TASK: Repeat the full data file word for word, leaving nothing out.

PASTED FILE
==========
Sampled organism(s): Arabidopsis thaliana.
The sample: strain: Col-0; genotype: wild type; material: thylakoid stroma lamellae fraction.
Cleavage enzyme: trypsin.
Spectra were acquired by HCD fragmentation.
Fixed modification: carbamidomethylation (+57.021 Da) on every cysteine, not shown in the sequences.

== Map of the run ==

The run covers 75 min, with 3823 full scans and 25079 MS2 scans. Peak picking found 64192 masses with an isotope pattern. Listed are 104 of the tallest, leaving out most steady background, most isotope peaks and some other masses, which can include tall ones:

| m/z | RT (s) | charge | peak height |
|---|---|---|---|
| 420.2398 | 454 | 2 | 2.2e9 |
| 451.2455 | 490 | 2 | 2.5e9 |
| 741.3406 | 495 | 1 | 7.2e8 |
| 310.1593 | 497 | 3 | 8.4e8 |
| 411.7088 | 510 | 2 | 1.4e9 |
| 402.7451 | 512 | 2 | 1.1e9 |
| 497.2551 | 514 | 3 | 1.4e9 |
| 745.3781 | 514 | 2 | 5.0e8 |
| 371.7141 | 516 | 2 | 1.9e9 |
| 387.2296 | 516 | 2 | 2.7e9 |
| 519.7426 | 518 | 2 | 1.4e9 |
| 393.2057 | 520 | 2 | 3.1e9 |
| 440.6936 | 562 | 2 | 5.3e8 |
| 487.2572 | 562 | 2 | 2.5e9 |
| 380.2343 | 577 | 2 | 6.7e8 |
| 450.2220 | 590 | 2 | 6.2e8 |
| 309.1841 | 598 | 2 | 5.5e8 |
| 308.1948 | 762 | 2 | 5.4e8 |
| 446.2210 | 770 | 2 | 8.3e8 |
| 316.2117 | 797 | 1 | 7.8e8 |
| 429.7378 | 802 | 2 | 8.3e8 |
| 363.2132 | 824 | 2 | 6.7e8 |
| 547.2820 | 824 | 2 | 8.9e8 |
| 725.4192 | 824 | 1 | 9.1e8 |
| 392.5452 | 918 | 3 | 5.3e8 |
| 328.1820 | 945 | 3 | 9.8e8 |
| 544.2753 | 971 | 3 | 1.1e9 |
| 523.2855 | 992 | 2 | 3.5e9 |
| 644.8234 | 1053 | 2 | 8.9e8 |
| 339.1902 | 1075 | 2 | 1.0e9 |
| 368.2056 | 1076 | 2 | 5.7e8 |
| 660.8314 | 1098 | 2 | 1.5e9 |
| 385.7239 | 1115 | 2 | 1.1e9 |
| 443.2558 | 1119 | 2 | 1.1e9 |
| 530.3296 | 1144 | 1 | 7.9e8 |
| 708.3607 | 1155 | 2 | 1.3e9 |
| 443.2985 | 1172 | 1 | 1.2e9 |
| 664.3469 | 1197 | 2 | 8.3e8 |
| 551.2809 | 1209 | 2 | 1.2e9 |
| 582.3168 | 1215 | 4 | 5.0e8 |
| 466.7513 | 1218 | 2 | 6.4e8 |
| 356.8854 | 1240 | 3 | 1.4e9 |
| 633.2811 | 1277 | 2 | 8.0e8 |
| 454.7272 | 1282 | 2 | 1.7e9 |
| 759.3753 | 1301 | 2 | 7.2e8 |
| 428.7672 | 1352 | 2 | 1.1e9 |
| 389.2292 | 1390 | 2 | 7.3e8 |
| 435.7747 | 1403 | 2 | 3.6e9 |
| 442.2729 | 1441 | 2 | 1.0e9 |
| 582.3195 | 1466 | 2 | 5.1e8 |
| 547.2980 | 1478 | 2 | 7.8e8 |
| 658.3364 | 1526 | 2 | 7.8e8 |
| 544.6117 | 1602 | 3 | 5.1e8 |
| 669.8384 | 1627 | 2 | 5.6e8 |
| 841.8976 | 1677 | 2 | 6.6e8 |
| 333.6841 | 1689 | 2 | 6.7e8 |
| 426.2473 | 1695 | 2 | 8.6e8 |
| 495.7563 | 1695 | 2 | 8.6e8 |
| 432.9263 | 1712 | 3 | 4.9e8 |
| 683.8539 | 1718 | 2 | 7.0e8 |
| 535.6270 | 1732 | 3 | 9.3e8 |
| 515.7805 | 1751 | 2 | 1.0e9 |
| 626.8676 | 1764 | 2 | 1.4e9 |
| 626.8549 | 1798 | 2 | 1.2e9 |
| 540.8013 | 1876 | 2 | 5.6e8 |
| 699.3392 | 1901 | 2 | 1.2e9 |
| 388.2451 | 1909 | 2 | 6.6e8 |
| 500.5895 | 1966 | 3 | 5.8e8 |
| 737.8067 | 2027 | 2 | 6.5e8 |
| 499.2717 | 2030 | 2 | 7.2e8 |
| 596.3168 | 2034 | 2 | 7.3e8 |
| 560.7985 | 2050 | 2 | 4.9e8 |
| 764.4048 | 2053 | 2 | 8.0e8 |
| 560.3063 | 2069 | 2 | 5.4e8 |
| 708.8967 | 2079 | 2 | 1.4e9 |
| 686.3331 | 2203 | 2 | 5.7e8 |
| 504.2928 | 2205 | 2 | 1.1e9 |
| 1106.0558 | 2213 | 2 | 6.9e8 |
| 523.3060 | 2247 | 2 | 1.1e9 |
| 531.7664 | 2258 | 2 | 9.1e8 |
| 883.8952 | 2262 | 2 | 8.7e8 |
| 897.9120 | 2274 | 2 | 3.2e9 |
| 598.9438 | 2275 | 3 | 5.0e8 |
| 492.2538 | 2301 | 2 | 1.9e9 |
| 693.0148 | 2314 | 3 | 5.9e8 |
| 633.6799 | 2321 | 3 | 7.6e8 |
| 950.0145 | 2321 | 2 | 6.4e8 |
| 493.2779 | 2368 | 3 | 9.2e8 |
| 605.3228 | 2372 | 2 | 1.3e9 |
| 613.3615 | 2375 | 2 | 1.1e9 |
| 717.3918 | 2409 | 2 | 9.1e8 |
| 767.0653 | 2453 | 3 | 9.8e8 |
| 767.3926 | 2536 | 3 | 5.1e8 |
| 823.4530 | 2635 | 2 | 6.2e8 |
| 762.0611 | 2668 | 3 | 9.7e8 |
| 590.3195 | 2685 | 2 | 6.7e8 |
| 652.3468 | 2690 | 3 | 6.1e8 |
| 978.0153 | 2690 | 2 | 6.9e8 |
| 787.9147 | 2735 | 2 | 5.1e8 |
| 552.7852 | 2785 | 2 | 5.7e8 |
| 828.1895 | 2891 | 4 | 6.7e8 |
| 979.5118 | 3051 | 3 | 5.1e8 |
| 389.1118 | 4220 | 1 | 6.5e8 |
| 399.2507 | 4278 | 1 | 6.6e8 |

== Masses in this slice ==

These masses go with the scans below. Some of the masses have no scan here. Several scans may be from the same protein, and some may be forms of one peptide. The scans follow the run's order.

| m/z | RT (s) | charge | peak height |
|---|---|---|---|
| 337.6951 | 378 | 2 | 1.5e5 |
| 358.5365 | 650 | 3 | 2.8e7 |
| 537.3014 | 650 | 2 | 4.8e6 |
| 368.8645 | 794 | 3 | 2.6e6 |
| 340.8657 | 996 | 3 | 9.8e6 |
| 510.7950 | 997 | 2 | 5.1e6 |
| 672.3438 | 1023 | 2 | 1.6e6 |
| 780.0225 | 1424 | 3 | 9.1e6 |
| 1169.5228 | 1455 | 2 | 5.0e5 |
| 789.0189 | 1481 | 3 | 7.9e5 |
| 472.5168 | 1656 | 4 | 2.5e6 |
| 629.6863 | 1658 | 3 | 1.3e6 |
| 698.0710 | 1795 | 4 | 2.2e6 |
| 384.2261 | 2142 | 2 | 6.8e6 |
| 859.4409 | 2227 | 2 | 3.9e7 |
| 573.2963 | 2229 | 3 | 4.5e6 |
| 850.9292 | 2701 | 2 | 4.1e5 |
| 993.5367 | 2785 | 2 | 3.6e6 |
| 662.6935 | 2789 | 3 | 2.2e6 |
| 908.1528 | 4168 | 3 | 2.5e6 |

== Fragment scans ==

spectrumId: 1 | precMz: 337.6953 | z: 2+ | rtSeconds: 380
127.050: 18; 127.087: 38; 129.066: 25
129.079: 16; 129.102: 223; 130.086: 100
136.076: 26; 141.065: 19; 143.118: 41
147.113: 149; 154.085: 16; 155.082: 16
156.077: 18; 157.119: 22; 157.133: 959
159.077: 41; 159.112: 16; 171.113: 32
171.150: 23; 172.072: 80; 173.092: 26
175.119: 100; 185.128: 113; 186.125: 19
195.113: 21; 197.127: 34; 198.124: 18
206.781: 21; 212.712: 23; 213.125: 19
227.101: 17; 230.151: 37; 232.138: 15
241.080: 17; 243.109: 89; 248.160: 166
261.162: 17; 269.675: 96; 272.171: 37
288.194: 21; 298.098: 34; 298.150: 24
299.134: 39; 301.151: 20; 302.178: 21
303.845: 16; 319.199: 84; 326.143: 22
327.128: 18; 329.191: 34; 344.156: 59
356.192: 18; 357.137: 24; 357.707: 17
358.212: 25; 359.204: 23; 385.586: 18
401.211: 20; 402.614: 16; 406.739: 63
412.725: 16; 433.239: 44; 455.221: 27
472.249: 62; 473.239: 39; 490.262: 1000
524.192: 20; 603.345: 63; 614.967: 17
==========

Sampled organism(s): Arabidopsis thaliana.
The sample: strain: Col-0; genotype: wild type; material: thylakoid stroma lamellae fraction.
Cleavage enzyme: trypsin.
Spectra were acquired by HCD fragmentation.
Fixed modification: carbamidomethylation (+57.021 Da) on every cysteine, not shown in the sequences.

== Map of the run ==

The run covers 75 min, with 3823 full scans and 25079 MS2 scans. Peak picking found 64192 masses with an isotope pattern. Listed are 104 of the tallest, leaving out most steady background, most isotope peaks and some other masses, which can include tall ones:

| m/z | RT (s) | charge | peak height |
|---|---|---|---|
| 420.2398 | 454 | 2 | 2.2e9 |
| 451.2455 | 490 | 2 | 2.5e9 |
| 741.3406 | 495 | 1 | 7.2e8 |
| 310.1593 | 497 | 3 | 8.4e8 |
| 411.7088 | 510 | 2 | 1.4e9 |
| 402.7451 | 512 | 2 | 1.1e9 |
| 497.2551 | 514 | 3 | 1.4e9 |
| 745.3781 | 514 | 2 | 5.0e8 |
| 371.7141 | 516 | 2 | 1.9e9 |
| 387.2296 | 516 | 2 | 2.7e9 |
| 519.7426 | 518 | 2 | 1.4e9 |
| 393.2057 | 520 | 2 | 3.1e9 |
| 440.6936 | 562 | 2 | 5.3e8 |
| 487.2572 | 562 | 2 | 2.5e9 |
| 380.2343 | 577 | 2 | 6.7e8 |
| 450.2220 | 590 | 2 | 6.2e8 |
| 309.1841 | 598 | 2 | 5.5e8 |
| 308.1948 | 762 | 2 | 5.4e8 |
| 446.2210 | 770 | 2 | 8.3e8 |
| 316.2117 | 797 | 1 | 7.8e8 |
| 429.7378 | 802 | 2 | 8.3e8 |
| 363.2132 | 824 | 2 | 6.7e8 |
| 547.2820 | 824 | 2 | 8.9e8 |
| 725.4192 | 824 | 1 | 9.1e8 |
| 392.5452 | 918 | 3 | 5.3e8 |
| 328.1820 | 945 | 3 | 9.8e8 |
| 544.2753 | 971 | 3 | 1.1e9 |
| 523.2855 | 992 | 2 | 3.5e9 |
| 644.8234 | 1053 | 2 | 8.9e8 |
| 339.1902 | 1075 | 2 | 1.0e9 |
| 368.2056 | 1076 | 2 | 5.7e8 |
| 660.8314 | 1098 | 2 | 1.5e9 |
| 385.7239 | 1115 | 2 | 1.1e9 |
| 443.2558 | 1119 | 2 | 1.1e9 |
| 530.3296 | 1144 | 1 | 7.9e8 |
| 708.3607 | 1155 | 2 | 1.3e9 |
| 443.2985 | 1172 | 1 | 1.2e9 |
| 664.3469 | 1197 | 2 | 8.3e8 |
| 551.2809 | 1209 | 2 | 1.2e9 |
| 582.3168 | 1215 | 4 | 5.0e8 |
| 466.7513 | 1218 | 2 | 6.4e8 |
| 356.8854 | 1240 | 3 | 1.4e9 |
| 633.2811 | 1277 | 2 | 8.0e8 |
| 454.7272 | 1282 | 2 | 1.7e9 |
| 759.3753 | 1301 | 2 | 7.2e8 |
| 428.7672 | 1352 | 2 | 1.1e9 |
| 389.2292 | 1390 | 2 | 7.3e8 |
| 435.7747 | 1403 | 2 | 3.6e9 |
| 442.2729 | 1441 | 2 | 1.0e9 |
| 582.3195 | 1466 | 2 | 5.1e8 |
| 547.2980 | 1478 | 2 | 7.8e8 |
| 658.3364 | 1526 | 2 | 7.8e8 |
| 544.6117 | 1602 | 3 | 5.1e8 |
| 669.8384 | 1627 | 2 | 5.6e8 |
| 841.8976 | 1677 | 2 | 6.6e8 |
| 333.6841 | 1689 | 2 | 6.7e8 |
| 426.2473 | 1695 | 2 | 8.6e8 |
| 495.7563 | 1695 | 2 | 8.6e8 |
| 432.9263 | 1712 | 3 | 4.9e8 |
| 683.8539 | 1718 | 2 | 7.0e8 |
| 535.6270 | 1732 | 3 | 9.3e8 |
| 515.7805 | 1751 | 2 | 1.0e9 |
| 626.8676 | 1764 | 2 | 1.4e9 |
| 626.8549 | 1798 | 2 | 1.2e9 |
| 540.8013 | 1876 | 2 | 5.6e8 |
| 699.3392 | 1901 | 2 | 1.2e9 |
| 388.2451 | 1909 | 2 | 6.6e8 |
| 500.5895 | 1966 | 3 | 5.8e8 |
| 737.8067 | 2027 | 2 | 6.5e8 |
| 499.2717 | 2030 | 2 | 7.2e8 |
| 596.3168 | 2034 | 2 | 7.3e8 |
| 560.7985 | 2050 | 2 | 4.9e8 |
| 764.4048 | 2053 | 2 | 8.0e8 |
| 560.3063 | 2069 | 2 | 5.4e8 |
| 708.8967 | 2079 | 2 | 1.4e9 |
| 686.3331 | 2203 | 2 | 5.7e8 |
| 504.2928 | 2205 | 2 | 1.1e9 |
| 1106.0558 | 2213 | 2 | 6.9e8 |
| 523.3060 | 2247 | 2 | 1.1e9 |
| 531.7664 | 2258 | 2 | 9.1e8 |
| 883.8952 | 2262 | 2 | 8.7e8 |
| 897.9120 | 2274 | 2 | 3.2e9 |
| 598.9438 | 2275 | 3 | 5.0e8 |
| 492.2538 | 2301 | 2 | 1.9e9 |
| 693.0148 | 2314 | 3 | 5.9e8 |
| 633.6799 | 2321 | 3 | 7.6e8 |
| 950.0145 | 2321 | 2 | 6.4e8 |
| 493.2779 | 2368 | 3 | 9.2e8 |
| 605.3228 | 2372 | 2 | 1.3e9 |
| 613.3615 | 2375 | 2 | 1.1e9 |
| 717.3918 | 2409 | 2 | 9.1e8 |
| 767.0653 | 2453 | 3 | 9.8e8 |
| 767.3926 | 2536 | 3 | 5.1e8 |
| 823.4530 | 2635 | 2 | 6.2e8 |
| 762.0611 | 2668 | 3 | 9.7e8 |
| 590.3195 | 2685 | 2 | 6.7e8 |
| 652.3468 | 2690 | 3 | 6.1e8 |
| 978.0153 | 2690 | 2 | 6.9e8 |
| 787.9147 | 2735 | 2 | 5.1e8 |
| 552.7852 | 2785 | 2 | 5.7e8 |
| 828.1895 | 2891 | 4 | 6.7e8 |
| 979.5118 | 3051 | 3 | 5.1e8 |
| 389.1118 | 4220 | 1 | 6.5e8 |
| 399.2507 | 4278 | 1 | 6.6e8 |

== Masses in this slice ==

These masses go with the scans below. Some of the masses have no scan here. Several scans may be from the same protein, and some may be forms of one peptide. The scans follow the run's order.

| m/z | RT (s) | charge | peak height |
|---|---|---|---|
| 337.6951 | 378 | 2 | 1.5e5 |
| 358.5365 | 650 | 3 | 2.8e7 |
| 537.3014 | 650 | 2 | 4.8e6 |
| 368.8645 | 794 | 3 | 2.6e6 |
| 340.8657 | 996 | 3 | 9.8e6 |
| 510.7950 | 997 | 2 | 5.1e6 |
| 672.3438 | 1023 | 2 | 1.6e6 |
| 780.0225 | 1424 | 3 | 9.1e6 |
| 1169.5228 | 1455 | 2 | 5.0e5 |
| 789.0189 | 1481 | 3 | 7.9e5 |
| 472.5168 | 1656 | 4 | 2.5e6 |
| 629.6863 | 1658 | 3 | 1.3e6 |
| 698.0710 | 1795 | 4 | 2.2e6 |
| 384.2261 | 2142 | 2 | 6.8e6 |
| 859.4409 | 2227 | 2 | 3.9e7 |
| 573.2963 | 2229 | 3 | 4.5e6 |
| 850.9292 | 2701 | 2 | 4.1e5 |
| 993.5367 | 2785 | 2 | 3.6e6 |
| 662.6935 | 2789 | 3 | 2.2e6 |
| 908.1528 | 4168 | 3 | 2.5e6 |

== Fragment scans ==

spectrumId: 1 | precMz: 337.6953 | z: 2+ | rtSeconds: 380
127.050: 18; 127.087: 38; 129.066: 25
129.079: 16; 129.102: 223; 130.086: 100
136.076: 26; 141.065: 19; 143.118: 41
147.113: 149; 154.085: 16; 155.082: 16
156.077: 18; 157.119: 22; 157.133: 959
159.077: 41; 159.112: 16; 171.113: 32
171.150: 23; 172.072: 80; 173.092: 26
175.119: 100; 185.128: 113; 186.125: 19
195.113: 21; 197.127: 34; 198.124: 18
206.781: 21; 212.712: 23; 213.125: 19
227.101: 17; 230.151: 37; 232.138: 15
241.080: 17; 243.109: 89; 248.160: 166
261.162: 17; 269.675: 96; 272.171: 37
288.194: 21; 298.098: 34; 298.150: 24
299.134: 39; 301.151: 20; 302.178: 21
303.845: 16; 319.199: 84; 326.143: 22
327.128: 18; 329.191: 34; 344.156: 59
356.192: 18; 357.137: 24; 357.707: 17
358.212: 25; 359.204: 23; 385.586: 18
401.211: 20; 402.614: 16; 406.739: 63
412.725: 16; 433.239: 44; 455.221: 27
472.249: 62; 473.239: 39; 490.262: 1000
524.192: 20; 603.345: 63; 614.967: 17